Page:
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Is a Wandering Mind a Sign of Aging?

Looking away
Peter Hellberg

There's a new study that suggests that if your mind frequently wanders or gets distracted - hey, are you paying attention? - it means your cells are aging too quickly.

Researchers from the University of California, San Francisco, wanted to test whether being able to focus on the here and now predicts better health and longevity.

To measure longevity, they looked at telomeres, the little caps at the ends of a cell's chromosomes that are considered a biomarker for how fast our bodies are aging. Telomeres shorten with age and also in response to stress and depression.

The researchers tested 239 healthy, college-educated women, ages 50 through 65, asking them about life satisfaction, stress and how frequently they found themselves daydreaming or distracted from what they were doing. Researchers then used blood tests to measure the length of the subjects' telomeres.

They found that the women who reported frequently wandering minds tended to have shorter telomeres by about 200 base pairs - equivalent to about four to five years of additional aging, according to the study, which was published online this month in the journal Clinical Psychological Science.

So what's the link between telomeres and a wandering mind? Maybe it's unhappiness, the researchers theorized. Our minds wander in an effort to avoid negative thoughts and worries, but the wandering only internalizes stress and its damaging effects.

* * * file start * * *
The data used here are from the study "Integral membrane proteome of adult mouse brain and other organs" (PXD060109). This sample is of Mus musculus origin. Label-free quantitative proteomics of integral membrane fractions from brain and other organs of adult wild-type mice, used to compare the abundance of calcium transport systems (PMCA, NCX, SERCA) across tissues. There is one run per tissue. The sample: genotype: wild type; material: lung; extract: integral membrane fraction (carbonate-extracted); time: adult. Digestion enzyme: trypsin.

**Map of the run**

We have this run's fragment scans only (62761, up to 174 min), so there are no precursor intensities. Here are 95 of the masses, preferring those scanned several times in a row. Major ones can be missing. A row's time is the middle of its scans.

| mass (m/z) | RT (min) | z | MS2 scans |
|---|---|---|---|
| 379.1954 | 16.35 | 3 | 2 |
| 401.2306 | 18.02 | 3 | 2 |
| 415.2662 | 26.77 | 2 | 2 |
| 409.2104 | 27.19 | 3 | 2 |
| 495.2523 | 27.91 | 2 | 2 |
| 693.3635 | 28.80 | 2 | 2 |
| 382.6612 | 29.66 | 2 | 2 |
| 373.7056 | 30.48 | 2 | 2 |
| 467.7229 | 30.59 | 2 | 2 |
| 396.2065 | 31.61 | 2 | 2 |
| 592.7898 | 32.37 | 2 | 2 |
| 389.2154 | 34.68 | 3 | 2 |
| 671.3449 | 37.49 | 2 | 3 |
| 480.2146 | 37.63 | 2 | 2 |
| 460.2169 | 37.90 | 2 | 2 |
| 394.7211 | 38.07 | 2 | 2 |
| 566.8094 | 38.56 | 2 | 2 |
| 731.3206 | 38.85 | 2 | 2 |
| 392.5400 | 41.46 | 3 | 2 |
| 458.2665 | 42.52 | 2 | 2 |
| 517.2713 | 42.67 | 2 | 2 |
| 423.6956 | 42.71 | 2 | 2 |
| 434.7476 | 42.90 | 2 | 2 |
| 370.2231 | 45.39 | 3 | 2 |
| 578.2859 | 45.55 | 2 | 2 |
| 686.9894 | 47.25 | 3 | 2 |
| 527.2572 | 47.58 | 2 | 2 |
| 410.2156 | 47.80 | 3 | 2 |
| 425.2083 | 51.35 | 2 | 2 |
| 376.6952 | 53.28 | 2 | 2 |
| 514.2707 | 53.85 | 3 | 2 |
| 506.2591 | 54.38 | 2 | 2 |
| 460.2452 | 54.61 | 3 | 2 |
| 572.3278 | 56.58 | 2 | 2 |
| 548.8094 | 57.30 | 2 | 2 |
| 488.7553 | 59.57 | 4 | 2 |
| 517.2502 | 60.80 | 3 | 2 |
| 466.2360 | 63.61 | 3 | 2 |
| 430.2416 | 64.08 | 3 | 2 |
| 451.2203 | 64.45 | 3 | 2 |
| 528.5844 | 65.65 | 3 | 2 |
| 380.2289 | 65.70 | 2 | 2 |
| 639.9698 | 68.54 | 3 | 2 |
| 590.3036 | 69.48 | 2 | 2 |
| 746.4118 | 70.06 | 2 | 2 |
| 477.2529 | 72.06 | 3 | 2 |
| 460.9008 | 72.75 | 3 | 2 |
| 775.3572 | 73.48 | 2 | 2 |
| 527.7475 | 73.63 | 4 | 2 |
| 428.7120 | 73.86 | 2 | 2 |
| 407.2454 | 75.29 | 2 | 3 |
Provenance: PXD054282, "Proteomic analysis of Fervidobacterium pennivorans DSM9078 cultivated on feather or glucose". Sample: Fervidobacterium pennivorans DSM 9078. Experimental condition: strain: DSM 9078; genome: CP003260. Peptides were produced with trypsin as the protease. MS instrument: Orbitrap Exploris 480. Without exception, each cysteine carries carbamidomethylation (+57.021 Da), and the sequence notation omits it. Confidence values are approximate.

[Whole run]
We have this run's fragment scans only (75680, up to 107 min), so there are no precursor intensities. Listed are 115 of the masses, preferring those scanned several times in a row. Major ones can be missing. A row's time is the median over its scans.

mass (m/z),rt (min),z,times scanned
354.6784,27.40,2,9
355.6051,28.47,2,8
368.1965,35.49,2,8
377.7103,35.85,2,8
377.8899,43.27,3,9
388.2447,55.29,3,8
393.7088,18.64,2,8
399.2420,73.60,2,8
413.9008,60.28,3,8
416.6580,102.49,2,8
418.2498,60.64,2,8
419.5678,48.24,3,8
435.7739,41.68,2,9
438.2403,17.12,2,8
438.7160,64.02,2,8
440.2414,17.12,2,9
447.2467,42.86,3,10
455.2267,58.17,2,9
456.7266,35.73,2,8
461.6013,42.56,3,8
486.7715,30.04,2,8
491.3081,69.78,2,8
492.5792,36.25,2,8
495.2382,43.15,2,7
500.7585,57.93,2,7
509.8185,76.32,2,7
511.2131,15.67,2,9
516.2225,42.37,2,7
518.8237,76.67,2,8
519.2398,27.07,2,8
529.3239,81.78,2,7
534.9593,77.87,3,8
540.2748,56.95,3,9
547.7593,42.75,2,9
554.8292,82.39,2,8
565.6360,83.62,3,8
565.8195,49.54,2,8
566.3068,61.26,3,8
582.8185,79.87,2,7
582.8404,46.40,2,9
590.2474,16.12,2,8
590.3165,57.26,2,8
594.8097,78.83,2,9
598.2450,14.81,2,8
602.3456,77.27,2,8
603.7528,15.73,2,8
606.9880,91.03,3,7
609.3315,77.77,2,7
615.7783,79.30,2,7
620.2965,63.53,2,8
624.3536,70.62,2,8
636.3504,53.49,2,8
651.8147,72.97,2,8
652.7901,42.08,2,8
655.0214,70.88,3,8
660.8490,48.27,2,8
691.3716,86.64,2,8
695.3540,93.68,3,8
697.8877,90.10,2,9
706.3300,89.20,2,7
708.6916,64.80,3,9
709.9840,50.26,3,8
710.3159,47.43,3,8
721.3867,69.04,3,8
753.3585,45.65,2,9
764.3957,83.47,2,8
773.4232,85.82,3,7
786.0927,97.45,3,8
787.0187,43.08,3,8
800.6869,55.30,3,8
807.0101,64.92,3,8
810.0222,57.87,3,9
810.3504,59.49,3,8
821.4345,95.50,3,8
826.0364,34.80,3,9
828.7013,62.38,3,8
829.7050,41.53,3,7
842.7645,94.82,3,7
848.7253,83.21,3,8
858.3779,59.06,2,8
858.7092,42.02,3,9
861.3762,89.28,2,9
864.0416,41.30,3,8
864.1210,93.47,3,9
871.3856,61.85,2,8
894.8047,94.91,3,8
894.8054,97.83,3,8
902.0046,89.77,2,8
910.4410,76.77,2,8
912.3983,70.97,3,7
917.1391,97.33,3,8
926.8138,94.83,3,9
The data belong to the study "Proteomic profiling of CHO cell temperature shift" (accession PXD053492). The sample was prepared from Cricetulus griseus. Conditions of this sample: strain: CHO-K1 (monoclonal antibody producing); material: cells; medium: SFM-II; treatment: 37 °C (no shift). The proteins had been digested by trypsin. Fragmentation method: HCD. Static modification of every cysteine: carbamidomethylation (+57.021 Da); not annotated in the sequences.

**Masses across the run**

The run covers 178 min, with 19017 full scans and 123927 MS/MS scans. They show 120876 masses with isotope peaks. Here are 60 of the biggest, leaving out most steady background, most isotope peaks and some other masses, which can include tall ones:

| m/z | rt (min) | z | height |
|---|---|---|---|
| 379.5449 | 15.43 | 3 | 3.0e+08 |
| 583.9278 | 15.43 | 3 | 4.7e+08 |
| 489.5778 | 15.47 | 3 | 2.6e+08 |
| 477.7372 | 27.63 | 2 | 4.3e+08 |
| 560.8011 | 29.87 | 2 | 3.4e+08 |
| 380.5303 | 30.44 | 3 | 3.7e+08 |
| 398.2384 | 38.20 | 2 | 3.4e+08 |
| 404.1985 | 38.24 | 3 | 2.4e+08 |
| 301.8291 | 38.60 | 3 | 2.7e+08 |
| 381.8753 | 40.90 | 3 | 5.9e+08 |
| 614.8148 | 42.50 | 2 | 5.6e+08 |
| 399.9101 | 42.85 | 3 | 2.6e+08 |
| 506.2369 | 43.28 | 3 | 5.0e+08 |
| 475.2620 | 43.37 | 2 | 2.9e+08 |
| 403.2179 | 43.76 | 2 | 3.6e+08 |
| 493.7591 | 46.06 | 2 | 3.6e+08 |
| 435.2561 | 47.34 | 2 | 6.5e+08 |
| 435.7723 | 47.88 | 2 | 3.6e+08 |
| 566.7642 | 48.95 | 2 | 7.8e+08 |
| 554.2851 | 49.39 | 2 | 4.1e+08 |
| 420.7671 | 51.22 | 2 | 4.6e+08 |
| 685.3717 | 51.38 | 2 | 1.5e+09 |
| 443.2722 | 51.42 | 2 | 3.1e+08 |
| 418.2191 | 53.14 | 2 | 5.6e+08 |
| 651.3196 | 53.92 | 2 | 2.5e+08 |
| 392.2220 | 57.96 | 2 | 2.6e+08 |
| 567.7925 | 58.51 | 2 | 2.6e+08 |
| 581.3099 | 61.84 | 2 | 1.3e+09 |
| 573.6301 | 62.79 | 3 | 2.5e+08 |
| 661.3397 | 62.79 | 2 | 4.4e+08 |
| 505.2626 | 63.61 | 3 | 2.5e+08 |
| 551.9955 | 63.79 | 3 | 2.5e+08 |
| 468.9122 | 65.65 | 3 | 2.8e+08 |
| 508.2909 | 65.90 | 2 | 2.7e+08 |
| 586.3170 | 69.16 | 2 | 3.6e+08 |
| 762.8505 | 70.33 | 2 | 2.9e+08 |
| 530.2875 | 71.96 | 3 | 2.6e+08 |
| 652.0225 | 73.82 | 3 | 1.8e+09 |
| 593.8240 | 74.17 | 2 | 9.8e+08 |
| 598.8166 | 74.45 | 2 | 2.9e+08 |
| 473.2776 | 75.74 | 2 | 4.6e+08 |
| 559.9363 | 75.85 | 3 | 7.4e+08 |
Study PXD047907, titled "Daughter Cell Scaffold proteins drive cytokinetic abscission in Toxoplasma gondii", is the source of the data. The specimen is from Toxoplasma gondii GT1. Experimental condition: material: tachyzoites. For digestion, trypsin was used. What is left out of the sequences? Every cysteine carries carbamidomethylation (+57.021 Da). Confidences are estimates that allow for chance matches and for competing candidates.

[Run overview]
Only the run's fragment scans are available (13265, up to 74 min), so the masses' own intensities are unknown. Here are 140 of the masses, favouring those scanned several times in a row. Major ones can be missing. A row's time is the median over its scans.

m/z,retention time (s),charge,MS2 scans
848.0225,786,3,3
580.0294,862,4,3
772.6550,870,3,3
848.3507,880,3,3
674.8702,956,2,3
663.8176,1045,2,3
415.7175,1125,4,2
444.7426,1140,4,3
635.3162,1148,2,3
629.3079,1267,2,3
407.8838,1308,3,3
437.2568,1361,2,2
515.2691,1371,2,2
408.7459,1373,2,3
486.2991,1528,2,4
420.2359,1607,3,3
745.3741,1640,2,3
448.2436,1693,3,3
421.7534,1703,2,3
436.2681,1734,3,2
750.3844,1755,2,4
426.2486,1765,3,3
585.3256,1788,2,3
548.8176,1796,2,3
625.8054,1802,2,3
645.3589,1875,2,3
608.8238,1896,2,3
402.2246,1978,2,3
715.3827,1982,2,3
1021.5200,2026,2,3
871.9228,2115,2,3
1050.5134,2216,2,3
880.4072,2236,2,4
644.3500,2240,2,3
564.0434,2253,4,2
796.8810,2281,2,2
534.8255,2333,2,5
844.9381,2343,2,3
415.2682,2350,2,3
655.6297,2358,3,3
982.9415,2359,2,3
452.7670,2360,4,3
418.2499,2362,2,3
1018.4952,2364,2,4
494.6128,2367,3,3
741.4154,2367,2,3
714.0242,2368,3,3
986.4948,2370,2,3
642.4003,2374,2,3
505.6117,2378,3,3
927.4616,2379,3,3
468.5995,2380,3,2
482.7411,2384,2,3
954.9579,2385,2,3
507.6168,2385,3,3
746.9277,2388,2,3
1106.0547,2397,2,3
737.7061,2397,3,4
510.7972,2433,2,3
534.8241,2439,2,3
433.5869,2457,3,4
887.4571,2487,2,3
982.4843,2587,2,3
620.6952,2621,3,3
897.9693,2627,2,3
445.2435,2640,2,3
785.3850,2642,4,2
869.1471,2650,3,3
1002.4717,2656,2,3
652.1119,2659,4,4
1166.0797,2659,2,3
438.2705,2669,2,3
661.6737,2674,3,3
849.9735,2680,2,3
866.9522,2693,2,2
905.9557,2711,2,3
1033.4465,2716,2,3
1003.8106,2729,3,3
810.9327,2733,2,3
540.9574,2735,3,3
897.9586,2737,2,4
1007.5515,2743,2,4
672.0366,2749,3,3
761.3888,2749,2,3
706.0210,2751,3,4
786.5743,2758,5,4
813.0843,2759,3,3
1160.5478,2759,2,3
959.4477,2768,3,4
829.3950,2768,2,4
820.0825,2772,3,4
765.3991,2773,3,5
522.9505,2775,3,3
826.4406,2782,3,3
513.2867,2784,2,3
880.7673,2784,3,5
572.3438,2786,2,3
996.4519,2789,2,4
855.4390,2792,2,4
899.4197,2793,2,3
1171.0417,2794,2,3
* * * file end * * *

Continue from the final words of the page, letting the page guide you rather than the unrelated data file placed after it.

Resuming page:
Or "a restless mind may simply leave the body in a less restful state chronically," interfering with internal cell repair and accelerating the aging process, the researchers wrote.

Whatever the case, they suggest a few things that might help your mind focus:

  • A brief period of mindful breathing. A study this year found that just eight minutes daily of focused breathing significantly reduced mind wandering.
  • Yoga and meditation. Recent studies found that brief periods of yoga and meditation increased telomerase activity, which could also help decrease the effects of aging.

In other  health news:

Nutrition and cancer studies not always reliable. Reuters reports that studies suggesting that everything from cinnamon to lobster either raises or lowers a person's risk of cancer may sometimes be a bunch of baloney, a new report says. Researchers created a list of 50 random food items, then found studies from the past 35 years that claimed risks or benefits for the majority of them. But most of the claims were based on weak evidence.


Photo:  Peter Hellberg/flickr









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